In addition to daily devotional services, school chaplains taught weekly classes, and their offices were open for student visits. Closest friends and I trained to become Sunday School teachers, we were in the Hi-Y, a Christian-oriented social club. Chaplains took us to teach at area churches—dressed in school uniforms, of course.
In weekly school newspaper articles, upperclassmen reminded fellow students of how vital our religious training was:
Dewey Eberle wrote: “Kamehameha helps each student prepare for his life work, including work in the Christian way. Our devotion periods help lessen the strain of our day’s task. In devotion period, we pause for a few minutes to give thanks and ask for guidance during the remainder of the day.”
John Miller stated: “With the attitude that there is a God Almighty who is always willing to listen to the pleas of mankind, the person is soon relieved of his burden. Many times it isn’t possible to confide in any one person, but it is quite possible to go into meditation and disclose your thoughts to God. Therefore, one of the chief values of religion, as we learn it, is its power to aid a person when there seems to be no other help available.”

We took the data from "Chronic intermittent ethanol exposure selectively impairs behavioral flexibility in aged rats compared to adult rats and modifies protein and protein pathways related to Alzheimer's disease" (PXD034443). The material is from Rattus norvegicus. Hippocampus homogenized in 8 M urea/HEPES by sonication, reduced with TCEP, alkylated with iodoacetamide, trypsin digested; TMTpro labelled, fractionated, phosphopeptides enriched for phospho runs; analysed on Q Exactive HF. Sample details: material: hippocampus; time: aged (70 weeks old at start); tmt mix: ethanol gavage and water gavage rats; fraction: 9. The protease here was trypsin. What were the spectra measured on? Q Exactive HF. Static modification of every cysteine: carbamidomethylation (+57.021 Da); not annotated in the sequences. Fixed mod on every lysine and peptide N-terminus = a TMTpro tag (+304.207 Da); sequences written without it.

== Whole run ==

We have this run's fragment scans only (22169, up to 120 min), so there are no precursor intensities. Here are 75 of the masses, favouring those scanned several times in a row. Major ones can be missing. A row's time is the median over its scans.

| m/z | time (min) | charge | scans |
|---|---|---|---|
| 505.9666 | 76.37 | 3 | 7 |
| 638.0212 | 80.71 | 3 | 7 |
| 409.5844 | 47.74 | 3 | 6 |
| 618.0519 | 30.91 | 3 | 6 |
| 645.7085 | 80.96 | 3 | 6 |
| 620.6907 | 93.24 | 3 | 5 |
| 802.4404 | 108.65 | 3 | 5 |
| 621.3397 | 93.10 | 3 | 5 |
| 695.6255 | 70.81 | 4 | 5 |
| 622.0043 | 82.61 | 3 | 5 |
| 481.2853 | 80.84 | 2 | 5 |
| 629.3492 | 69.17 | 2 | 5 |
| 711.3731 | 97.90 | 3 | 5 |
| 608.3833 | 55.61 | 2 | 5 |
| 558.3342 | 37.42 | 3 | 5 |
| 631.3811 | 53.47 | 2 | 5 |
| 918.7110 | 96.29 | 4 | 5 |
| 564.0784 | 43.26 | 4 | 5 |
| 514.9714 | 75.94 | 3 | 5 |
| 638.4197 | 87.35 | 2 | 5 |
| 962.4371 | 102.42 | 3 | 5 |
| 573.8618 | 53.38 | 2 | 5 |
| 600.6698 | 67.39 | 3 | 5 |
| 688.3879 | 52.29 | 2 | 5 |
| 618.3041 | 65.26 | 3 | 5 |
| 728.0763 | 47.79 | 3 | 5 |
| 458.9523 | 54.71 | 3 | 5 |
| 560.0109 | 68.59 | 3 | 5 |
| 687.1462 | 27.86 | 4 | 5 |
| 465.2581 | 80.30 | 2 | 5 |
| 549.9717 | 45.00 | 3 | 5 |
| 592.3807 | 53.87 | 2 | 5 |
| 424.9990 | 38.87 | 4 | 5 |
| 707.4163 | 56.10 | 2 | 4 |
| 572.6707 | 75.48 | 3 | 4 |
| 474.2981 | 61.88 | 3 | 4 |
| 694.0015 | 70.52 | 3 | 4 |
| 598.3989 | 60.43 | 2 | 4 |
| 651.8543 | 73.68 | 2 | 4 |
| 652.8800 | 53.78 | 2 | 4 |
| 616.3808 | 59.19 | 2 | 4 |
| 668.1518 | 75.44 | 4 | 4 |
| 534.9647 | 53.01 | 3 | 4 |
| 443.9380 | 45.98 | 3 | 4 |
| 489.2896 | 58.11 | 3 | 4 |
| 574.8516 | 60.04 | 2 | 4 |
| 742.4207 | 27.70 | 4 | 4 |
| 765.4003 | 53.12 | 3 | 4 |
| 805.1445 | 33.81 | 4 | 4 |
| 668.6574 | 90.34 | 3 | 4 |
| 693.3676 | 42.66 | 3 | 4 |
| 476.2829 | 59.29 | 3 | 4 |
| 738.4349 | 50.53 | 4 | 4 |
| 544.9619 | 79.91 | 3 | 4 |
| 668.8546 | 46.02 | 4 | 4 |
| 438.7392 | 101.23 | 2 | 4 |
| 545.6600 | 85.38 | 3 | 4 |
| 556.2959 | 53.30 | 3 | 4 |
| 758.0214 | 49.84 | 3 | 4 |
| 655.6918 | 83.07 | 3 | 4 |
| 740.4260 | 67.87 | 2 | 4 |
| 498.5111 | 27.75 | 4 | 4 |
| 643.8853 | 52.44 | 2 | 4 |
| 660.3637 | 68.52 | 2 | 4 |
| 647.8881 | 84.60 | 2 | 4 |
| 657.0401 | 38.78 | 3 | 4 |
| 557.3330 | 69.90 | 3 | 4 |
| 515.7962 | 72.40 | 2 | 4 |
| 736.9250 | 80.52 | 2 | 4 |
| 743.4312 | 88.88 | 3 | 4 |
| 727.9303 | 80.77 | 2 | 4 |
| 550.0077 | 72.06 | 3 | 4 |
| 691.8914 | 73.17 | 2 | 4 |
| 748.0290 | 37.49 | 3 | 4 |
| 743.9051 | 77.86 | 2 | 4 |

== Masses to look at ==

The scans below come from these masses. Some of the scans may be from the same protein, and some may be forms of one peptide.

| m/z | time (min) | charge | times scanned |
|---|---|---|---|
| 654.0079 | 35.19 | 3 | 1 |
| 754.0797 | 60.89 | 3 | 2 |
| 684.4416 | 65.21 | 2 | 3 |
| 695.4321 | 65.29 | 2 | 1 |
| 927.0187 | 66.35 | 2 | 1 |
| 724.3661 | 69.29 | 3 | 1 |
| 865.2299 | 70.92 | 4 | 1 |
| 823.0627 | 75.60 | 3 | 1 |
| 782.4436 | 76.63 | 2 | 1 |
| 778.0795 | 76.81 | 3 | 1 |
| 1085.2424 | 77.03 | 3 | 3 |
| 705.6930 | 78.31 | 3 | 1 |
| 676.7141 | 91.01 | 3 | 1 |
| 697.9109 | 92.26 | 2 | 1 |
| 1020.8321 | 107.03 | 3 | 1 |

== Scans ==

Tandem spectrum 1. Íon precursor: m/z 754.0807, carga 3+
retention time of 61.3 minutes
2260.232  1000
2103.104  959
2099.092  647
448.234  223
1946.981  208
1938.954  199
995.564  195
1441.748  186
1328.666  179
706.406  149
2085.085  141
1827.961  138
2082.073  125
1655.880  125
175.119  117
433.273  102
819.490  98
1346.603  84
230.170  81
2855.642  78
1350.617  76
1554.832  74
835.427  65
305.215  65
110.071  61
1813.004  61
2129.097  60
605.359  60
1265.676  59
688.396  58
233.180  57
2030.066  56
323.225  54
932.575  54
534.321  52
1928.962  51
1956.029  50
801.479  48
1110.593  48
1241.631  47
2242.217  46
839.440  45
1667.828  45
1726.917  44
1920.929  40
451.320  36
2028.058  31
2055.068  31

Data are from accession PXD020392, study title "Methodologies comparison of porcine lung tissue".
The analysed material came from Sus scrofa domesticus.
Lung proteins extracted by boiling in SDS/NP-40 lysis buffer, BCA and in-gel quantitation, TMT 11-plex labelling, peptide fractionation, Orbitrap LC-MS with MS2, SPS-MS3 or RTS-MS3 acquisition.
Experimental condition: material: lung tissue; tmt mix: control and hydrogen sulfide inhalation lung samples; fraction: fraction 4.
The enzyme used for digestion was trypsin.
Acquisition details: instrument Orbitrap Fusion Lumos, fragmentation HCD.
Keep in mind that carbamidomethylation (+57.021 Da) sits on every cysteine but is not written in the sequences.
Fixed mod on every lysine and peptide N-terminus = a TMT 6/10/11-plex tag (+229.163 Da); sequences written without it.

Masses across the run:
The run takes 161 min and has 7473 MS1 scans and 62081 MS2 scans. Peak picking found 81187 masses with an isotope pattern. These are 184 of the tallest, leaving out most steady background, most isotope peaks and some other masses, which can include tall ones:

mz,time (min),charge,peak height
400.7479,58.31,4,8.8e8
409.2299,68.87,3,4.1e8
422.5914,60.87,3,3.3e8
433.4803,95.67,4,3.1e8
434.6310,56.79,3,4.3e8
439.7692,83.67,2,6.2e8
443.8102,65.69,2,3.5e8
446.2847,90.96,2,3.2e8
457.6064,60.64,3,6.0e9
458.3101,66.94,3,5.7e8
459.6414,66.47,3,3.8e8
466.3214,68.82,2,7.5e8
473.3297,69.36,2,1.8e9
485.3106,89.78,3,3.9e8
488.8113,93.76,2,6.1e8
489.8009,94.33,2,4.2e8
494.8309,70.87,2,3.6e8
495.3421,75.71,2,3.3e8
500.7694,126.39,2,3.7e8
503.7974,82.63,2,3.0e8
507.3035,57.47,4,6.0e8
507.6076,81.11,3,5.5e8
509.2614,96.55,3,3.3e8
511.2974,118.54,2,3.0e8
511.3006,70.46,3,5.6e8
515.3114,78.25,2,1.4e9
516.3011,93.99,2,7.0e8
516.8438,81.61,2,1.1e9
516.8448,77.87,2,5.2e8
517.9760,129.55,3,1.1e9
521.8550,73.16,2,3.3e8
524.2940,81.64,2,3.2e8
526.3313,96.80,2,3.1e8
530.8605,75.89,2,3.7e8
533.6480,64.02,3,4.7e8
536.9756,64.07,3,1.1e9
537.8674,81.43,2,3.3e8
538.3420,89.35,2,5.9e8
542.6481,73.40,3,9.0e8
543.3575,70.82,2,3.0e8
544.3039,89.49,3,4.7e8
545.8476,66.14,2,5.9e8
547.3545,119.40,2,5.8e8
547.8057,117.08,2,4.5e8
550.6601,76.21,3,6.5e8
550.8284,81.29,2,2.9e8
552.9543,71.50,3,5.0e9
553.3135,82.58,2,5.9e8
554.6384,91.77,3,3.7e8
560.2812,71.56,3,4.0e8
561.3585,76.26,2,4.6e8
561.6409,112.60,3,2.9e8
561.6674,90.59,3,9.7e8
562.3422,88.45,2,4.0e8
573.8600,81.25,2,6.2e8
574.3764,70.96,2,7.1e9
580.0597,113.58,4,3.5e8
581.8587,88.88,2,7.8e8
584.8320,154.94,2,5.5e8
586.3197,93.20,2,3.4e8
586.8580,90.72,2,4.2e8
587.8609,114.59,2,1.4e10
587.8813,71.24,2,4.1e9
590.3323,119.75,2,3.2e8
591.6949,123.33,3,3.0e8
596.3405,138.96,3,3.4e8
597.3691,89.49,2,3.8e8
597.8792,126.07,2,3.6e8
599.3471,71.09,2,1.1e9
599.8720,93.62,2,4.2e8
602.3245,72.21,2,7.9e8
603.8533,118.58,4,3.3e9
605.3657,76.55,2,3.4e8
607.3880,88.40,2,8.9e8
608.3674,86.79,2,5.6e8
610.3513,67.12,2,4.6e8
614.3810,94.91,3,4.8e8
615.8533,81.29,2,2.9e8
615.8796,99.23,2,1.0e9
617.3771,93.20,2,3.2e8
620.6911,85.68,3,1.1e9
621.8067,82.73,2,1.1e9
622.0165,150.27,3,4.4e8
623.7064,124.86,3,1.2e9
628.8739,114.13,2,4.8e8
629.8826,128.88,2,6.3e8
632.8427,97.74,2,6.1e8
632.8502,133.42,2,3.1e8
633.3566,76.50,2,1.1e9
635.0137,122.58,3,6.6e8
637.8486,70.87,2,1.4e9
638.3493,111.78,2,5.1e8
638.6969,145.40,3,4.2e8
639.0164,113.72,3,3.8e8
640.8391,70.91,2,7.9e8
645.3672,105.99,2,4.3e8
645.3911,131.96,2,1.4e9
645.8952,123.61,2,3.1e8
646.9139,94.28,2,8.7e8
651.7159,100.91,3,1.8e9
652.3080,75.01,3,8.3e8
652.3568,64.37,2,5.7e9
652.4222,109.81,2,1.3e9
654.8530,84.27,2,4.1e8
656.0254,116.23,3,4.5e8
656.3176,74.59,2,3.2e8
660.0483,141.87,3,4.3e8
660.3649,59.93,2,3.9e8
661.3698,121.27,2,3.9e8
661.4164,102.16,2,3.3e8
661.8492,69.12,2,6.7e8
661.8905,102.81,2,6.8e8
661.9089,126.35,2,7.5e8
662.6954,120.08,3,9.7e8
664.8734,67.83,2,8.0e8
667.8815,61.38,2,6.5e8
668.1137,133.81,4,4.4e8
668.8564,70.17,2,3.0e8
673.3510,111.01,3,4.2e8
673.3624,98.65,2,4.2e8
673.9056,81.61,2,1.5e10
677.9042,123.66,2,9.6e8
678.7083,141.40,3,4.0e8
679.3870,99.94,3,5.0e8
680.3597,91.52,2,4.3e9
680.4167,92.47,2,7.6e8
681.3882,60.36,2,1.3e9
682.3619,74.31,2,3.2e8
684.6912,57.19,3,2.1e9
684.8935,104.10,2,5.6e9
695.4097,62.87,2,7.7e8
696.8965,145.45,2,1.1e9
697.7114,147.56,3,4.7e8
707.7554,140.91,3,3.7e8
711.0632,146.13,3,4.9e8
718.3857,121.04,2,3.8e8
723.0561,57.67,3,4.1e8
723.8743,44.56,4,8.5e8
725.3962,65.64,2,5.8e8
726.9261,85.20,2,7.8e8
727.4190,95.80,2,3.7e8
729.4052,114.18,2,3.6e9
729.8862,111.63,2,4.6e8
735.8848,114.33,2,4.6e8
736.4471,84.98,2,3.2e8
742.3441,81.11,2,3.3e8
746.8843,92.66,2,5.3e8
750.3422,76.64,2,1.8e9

Although religious precepts were important in this school for Hawaiians, we were told: “You have it easy compared to St. Louis College where Catholic Brothers really make the boys toe the mark! Episcopalians at Iolani were strict, too.”
Dewey’s and John’s attitudes came to us from America’s “Greatest Generation.” Our challenge was to perpetuate them in the face of social change and I remember their perspectives.